It is evident those quoting the children study did not actually read it. First, yes, it is unethical to use human subjects without consent – there is no denial of that. But we also must realize we are living in 2012 and we are putting research practices of 60 years ago under the microscope of our current ethical standards. While Strughold had nothing to do with the children’s study (it was conducted by an entirely different institute who borrowed a chamber for part of one day that happened to be on the grounds where Strughold worked) those that did were… Read more »

planeDoc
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planeDoc

So basically you are comfortable with the experiment that was to try to induce seizures in children, not only nothing of therapeutic value to them, which failed only (in your words) because the experimenters did not use severe enough experimental conditions. Whereas in the words of the experimenters they only regretted not having children of a more suitable age to compare with the relatively younger rabbits, who did suffer convulsions. You then also need to make all the other assumptions that this was done without the knowledge of the head of the institute, basically a Friday lark. Altitude chamber operation… Read more »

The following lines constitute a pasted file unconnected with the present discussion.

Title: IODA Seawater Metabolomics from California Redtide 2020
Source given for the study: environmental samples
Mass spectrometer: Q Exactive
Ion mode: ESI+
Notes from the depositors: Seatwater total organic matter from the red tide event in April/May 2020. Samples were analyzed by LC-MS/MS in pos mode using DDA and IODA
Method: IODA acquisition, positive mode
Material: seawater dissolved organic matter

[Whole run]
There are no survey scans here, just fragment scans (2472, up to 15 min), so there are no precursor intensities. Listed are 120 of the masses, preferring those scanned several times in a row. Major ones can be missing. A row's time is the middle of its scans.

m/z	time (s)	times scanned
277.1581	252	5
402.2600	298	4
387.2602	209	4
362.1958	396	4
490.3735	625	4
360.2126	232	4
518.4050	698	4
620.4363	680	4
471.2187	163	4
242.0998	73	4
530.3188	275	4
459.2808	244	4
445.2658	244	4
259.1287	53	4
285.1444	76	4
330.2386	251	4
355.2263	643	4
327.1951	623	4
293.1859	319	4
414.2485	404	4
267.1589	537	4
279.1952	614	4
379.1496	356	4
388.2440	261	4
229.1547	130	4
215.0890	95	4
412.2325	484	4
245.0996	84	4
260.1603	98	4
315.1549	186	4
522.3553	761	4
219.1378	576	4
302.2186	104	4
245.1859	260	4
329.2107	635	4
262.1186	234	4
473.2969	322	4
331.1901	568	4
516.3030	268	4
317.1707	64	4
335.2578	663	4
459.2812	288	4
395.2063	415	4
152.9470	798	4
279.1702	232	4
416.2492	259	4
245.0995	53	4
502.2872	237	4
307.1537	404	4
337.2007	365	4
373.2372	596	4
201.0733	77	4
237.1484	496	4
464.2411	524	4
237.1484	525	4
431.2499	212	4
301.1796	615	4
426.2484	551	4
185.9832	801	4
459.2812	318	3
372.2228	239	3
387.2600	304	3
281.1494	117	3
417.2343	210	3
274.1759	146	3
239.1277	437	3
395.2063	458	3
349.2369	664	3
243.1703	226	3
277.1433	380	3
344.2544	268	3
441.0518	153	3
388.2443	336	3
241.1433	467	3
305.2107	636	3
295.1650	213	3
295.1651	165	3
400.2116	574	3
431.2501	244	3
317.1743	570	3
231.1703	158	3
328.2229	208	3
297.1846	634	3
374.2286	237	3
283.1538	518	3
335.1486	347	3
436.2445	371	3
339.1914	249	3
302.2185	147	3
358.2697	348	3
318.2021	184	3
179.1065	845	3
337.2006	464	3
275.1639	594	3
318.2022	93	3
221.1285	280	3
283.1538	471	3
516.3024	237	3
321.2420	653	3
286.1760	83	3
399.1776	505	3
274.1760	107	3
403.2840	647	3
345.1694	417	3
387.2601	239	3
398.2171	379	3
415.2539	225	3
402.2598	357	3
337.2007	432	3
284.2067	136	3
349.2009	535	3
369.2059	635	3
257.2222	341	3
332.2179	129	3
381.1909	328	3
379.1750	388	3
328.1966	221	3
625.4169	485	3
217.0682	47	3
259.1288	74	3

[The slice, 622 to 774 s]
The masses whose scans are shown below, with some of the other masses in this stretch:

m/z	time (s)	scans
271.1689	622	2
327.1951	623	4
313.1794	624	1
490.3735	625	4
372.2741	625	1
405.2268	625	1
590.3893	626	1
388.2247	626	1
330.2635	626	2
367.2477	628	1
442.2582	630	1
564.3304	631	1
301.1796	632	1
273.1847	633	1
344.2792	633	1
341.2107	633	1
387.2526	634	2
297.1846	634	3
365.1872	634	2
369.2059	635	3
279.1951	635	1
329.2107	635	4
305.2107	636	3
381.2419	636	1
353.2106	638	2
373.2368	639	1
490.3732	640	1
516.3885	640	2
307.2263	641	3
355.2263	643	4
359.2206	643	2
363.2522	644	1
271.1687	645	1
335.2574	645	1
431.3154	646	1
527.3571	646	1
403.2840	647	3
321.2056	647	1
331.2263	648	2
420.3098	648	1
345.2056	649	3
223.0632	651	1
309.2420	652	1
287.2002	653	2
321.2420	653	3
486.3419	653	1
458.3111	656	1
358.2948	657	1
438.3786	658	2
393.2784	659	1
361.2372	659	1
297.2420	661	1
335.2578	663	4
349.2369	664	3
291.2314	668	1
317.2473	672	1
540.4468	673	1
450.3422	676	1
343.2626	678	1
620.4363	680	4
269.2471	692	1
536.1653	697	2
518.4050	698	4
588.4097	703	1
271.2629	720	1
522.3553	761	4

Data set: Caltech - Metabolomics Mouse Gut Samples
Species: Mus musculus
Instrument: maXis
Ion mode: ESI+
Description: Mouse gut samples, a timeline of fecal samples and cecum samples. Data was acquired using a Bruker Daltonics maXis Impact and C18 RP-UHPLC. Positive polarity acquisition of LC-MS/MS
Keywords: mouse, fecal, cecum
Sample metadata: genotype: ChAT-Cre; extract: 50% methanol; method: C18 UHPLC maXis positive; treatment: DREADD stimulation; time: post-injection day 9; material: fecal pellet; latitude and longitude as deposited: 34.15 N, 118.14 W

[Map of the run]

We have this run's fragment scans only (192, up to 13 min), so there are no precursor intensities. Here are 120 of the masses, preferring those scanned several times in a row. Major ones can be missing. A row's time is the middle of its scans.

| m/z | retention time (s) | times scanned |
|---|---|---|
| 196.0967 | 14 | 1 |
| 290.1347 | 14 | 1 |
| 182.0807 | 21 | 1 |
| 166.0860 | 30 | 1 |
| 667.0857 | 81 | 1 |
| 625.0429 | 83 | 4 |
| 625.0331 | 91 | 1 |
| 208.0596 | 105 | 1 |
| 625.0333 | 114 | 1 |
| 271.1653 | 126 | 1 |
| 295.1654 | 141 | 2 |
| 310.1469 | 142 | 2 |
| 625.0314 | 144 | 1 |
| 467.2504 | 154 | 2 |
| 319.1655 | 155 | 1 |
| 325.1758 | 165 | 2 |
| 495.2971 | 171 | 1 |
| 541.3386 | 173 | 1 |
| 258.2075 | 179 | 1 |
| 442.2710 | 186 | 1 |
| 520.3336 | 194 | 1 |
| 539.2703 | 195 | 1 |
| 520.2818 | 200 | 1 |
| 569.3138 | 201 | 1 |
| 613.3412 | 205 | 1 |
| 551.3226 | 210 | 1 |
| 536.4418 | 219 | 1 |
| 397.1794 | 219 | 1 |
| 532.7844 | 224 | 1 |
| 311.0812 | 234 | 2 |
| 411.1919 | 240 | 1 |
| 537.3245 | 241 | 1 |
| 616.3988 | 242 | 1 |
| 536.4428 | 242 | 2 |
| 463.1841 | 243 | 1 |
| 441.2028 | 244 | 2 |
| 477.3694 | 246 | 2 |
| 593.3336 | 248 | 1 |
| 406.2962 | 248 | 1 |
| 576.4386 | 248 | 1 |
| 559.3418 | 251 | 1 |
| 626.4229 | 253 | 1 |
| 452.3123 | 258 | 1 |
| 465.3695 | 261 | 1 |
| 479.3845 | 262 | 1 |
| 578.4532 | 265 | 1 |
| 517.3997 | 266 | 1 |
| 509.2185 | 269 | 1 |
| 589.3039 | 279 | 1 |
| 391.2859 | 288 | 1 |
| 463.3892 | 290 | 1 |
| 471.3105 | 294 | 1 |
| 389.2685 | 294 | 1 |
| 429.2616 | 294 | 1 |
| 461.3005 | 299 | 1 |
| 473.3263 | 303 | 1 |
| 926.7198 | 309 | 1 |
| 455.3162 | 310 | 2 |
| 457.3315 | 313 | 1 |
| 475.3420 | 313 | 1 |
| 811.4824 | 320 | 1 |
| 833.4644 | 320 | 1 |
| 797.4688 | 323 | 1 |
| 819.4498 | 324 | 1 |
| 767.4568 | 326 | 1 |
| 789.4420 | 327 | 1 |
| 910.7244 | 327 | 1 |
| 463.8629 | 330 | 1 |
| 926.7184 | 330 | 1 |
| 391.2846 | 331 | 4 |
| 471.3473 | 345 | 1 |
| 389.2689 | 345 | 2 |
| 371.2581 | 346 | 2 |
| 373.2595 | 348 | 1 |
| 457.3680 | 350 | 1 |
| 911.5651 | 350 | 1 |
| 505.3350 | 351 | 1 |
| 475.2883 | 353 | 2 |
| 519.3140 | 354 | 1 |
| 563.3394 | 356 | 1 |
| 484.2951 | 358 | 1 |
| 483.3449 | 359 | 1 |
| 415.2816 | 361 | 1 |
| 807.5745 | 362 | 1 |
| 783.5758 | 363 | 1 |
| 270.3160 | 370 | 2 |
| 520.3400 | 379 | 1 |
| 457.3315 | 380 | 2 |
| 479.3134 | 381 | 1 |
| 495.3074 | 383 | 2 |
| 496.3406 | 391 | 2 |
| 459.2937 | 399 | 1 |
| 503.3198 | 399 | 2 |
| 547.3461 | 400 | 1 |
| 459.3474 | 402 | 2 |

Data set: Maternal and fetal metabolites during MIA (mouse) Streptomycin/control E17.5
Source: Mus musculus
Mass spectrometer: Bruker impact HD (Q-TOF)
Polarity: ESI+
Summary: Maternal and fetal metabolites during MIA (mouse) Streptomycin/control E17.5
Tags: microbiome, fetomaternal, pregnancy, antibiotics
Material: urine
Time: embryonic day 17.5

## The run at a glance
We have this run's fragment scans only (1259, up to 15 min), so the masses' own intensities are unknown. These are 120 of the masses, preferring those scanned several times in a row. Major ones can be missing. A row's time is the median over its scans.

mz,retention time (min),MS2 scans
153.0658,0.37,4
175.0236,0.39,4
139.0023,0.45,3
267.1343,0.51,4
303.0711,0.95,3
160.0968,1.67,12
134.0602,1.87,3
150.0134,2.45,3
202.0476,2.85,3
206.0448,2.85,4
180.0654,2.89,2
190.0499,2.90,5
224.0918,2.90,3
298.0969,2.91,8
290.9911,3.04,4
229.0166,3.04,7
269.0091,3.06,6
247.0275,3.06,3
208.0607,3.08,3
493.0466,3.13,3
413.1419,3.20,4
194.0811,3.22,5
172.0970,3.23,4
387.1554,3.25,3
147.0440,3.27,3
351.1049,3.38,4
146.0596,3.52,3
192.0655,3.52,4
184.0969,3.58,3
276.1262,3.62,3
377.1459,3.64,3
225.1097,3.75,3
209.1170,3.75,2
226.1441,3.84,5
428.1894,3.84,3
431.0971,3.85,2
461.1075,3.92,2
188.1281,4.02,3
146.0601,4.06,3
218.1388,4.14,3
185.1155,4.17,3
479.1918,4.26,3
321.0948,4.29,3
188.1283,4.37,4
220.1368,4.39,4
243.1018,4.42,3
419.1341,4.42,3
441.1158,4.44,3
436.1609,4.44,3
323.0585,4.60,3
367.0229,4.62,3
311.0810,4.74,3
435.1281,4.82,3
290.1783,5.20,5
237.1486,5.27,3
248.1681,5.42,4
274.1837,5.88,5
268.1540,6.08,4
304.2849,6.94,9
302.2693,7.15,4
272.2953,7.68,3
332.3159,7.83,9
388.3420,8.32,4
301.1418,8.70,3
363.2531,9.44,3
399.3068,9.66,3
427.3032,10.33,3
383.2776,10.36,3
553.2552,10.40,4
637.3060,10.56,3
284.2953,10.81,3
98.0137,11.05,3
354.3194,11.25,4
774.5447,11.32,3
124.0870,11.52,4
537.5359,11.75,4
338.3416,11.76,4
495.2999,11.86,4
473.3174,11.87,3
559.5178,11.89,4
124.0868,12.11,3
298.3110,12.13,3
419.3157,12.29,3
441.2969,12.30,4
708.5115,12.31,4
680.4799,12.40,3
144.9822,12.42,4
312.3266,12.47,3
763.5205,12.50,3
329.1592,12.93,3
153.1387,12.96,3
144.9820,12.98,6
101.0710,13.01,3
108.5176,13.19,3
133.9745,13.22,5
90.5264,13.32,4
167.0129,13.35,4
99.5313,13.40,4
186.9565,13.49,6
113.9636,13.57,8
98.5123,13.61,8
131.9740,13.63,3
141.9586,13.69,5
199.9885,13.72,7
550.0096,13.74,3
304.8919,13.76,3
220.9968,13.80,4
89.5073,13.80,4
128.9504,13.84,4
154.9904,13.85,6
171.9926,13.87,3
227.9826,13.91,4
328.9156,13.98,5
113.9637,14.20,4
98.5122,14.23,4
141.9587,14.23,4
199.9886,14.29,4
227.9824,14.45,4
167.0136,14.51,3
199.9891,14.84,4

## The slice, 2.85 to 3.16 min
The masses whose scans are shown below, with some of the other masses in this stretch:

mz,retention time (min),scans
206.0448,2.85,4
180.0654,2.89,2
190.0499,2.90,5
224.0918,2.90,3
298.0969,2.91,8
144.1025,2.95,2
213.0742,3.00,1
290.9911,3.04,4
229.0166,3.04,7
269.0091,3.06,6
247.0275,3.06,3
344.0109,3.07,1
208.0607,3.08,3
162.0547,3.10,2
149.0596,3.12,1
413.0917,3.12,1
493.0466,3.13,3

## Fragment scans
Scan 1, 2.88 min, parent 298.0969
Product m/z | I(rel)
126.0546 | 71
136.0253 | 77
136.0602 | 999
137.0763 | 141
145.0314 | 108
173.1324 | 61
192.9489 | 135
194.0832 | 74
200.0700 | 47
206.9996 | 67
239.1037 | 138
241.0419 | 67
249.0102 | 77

planeDoc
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planeDoc

The English and German versions of the publication can be partially viewed online at Google. The URL below will take you to the English version. Dr Strughold is listed on pages 330 and 333. http://books.google.com/books?id=LeQusx57mpkC&q=strughold#v=onepage&q&f=false The Kaiser Wilhelm Institute for Anthropology, Human Heredity, and Eugenics … By Hans-Walter Schmuhl Springer, Jan 1, 2008 – 467 pages The historical study documents in the Google online version on page 333 that the experiments were done 17 September, 1943 in Prof. Strugholt’s [sic] vacuum chamber. This statement is a from the experimentalists, named and reference given in the quote. I recommend that followers… Read more »

Jon Holmlund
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Jon Holmlund